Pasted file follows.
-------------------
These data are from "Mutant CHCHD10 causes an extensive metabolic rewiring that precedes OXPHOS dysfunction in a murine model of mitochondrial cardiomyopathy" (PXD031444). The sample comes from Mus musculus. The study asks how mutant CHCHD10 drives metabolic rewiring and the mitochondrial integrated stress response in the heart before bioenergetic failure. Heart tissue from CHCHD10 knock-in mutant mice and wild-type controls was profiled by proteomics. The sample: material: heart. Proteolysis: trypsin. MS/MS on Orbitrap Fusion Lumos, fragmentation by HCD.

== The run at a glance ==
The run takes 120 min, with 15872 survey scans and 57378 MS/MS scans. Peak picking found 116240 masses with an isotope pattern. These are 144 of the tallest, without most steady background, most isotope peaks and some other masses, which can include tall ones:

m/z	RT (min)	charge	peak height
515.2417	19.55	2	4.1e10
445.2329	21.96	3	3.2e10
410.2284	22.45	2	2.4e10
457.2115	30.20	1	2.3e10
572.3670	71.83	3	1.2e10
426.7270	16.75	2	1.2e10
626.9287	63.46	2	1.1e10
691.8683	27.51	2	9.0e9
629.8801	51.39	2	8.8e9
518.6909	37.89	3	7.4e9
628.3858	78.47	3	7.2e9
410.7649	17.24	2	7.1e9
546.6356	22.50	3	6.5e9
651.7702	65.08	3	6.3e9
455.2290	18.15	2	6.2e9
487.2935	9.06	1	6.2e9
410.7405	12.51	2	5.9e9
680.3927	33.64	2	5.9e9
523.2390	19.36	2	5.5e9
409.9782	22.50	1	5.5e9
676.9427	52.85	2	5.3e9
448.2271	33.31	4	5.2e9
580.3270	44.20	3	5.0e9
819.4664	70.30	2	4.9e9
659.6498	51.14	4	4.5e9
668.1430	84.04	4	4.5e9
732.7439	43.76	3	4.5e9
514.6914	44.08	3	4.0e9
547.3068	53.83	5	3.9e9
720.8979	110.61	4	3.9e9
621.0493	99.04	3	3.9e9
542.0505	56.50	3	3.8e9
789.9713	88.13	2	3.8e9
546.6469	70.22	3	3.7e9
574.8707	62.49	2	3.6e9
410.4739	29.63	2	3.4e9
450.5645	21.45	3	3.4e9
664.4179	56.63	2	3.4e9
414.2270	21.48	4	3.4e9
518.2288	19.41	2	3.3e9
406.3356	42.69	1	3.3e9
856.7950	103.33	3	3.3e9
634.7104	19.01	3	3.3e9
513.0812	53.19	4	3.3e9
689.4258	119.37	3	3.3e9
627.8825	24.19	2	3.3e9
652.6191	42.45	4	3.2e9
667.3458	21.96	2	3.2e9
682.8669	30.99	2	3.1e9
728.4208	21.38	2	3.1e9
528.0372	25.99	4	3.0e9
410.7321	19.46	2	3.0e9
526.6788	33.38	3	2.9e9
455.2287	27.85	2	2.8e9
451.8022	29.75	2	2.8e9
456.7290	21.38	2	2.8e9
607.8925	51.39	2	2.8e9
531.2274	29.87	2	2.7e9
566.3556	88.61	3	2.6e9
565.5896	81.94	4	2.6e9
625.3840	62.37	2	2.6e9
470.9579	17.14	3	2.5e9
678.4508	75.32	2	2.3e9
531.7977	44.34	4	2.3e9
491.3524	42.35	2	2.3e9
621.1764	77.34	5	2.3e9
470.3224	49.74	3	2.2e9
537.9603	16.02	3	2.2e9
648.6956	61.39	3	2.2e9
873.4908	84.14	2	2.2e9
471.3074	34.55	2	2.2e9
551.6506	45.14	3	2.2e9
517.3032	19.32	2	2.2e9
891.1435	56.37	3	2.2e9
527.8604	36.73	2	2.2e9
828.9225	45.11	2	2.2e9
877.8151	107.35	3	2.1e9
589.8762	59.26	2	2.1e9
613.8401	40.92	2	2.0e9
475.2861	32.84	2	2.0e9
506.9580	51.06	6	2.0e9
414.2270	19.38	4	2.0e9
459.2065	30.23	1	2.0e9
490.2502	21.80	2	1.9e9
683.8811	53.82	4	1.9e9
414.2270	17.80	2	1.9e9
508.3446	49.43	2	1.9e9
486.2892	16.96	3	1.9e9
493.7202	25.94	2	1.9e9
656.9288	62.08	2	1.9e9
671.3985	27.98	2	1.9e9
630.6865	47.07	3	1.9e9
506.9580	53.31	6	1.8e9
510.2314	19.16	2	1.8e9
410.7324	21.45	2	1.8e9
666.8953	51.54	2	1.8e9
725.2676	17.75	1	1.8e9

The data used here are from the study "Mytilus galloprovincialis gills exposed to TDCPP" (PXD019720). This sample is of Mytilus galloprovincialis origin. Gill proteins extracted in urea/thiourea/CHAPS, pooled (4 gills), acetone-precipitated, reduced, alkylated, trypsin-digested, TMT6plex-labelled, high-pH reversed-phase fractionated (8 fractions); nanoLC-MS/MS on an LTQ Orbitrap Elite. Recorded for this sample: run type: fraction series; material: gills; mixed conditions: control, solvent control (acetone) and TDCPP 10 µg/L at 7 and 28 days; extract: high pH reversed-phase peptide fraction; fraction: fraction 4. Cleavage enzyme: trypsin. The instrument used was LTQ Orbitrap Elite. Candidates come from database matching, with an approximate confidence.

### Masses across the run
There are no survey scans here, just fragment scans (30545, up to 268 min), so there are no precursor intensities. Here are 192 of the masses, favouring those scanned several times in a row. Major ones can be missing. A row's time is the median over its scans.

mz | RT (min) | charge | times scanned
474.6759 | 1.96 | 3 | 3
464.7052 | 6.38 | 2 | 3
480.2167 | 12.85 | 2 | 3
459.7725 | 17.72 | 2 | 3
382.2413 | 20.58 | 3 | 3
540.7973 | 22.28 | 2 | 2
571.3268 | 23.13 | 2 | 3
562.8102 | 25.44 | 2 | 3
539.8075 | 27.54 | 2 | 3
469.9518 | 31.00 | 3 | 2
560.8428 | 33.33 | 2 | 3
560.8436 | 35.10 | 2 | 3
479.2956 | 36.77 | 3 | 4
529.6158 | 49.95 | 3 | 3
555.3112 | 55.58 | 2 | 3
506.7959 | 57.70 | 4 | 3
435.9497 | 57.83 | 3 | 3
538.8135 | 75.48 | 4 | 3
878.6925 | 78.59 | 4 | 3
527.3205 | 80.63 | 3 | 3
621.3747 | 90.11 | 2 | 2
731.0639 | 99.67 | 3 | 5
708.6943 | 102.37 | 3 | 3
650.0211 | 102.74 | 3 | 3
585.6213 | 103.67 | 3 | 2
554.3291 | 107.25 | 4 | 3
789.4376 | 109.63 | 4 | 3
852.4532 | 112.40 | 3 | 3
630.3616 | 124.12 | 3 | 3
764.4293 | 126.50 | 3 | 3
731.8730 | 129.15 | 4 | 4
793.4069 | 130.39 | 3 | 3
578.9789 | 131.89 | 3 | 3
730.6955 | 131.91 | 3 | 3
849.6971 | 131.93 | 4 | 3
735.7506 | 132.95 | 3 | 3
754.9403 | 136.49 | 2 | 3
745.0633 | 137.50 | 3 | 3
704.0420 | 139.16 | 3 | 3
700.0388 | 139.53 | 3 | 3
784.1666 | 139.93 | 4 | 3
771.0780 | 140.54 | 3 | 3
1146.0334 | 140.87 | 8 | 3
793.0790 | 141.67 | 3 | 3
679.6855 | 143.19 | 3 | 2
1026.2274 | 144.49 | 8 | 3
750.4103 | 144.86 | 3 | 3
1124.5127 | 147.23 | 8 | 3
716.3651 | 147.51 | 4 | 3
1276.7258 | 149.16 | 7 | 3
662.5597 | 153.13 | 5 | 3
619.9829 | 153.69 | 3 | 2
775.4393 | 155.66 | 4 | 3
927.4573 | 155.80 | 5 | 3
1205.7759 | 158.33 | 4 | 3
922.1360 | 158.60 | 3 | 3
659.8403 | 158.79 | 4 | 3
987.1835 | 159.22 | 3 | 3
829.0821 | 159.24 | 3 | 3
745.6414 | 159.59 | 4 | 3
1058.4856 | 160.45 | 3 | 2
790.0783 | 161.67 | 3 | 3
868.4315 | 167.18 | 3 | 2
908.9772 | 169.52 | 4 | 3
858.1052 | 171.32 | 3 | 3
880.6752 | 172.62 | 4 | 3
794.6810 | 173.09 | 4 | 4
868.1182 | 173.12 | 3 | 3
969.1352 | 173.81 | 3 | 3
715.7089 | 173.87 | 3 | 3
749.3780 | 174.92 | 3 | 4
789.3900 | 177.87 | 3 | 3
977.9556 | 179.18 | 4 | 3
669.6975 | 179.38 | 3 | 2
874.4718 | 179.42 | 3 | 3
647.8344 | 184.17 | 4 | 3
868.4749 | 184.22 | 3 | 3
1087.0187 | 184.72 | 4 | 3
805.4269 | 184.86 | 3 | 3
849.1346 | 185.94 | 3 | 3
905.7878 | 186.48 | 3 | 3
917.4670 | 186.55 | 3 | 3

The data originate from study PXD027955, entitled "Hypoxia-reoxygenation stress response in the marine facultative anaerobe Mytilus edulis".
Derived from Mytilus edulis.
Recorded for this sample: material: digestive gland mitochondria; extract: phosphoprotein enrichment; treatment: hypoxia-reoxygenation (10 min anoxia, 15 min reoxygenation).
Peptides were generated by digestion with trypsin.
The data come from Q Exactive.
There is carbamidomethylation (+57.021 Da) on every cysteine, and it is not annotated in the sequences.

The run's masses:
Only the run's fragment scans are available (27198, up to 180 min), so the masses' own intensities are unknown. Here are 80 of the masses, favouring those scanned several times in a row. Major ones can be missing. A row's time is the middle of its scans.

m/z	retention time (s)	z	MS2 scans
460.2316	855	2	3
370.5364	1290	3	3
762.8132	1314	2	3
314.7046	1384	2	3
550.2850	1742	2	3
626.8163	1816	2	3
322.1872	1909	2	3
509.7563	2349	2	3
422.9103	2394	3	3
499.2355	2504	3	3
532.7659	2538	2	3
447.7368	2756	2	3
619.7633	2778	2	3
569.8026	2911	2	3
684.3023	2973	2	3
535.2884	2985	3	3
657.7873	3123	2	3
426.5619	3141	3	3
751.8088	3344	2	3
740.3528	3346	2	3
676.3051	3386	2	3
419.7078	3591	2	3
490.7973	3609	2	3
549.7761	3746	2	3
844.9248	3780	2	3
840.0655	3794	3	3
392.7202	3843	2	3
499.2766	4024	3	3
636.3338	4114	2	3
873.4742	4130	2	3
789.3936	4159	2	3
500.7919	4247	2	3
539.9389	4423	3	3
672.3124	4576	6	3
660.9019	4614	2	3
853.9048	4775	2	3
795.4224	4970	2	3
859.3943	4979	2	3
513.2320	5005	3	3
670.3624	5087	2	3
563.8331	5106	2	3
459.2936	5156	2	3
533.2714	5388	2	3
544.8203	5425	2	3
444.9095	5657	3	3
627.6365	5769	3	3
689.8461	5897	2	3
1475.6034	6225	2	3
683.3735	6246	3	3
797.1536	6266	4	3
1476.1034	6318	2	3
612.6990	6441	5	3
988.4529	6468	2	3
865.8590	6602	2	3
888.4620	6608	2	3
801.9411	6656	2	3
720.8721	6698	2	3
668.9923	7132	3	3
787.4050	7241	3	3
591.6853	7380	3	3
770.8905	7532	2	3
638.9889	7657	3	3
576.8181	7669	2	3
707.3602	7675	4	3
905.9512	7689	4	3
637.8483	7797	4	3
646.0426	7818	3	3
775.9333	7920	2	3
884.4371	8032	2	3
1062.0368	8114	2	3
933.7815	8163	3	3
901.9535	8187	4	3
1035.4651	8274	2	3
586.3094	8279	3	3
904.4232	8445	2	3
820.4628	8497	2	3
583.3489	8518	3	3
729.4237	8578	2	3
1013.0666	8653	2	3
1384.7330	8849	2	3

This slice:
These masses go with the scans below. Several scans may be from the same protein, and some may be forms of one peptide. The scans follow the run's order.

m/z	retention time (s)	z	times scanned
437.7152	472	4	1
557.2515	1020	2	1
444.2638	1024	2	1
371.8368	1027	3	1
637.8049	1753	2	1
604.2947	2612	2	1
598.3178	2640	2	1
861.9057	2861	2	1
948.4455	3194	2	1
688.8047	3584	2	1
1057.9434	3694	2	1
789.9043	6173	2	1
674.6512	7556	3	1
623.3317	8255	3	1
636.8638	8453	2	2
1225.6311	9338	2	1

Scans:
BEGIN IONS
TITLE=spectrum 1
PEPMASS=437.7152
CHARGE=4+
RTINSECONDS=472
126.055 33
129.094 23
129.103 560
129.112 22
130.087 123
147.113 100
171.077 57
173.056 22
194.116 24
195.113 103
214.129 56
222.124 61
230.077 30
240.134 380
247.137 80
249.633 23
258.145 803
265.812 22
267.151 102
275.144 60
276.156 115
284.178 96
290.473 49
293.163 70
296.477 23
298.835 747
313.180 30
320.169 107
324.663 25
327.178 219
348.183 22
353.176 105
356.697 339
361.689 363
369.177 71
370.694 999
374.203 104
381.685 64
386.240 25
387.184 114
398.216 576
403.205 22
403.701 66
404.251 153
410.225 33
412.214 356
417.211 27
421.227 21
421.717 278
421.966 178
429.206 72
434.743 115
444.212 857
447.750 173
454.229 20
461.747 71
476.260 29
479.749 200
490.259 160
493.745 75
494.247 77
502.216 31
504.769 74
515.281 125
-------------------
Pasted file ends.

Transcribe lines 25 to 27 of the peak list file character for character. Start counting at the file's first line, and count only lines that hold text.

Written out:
676.9427	52.85	2	5.3e9
448.2271	33.31	4	5.2e9
580.3270	44.20	3	5.0e9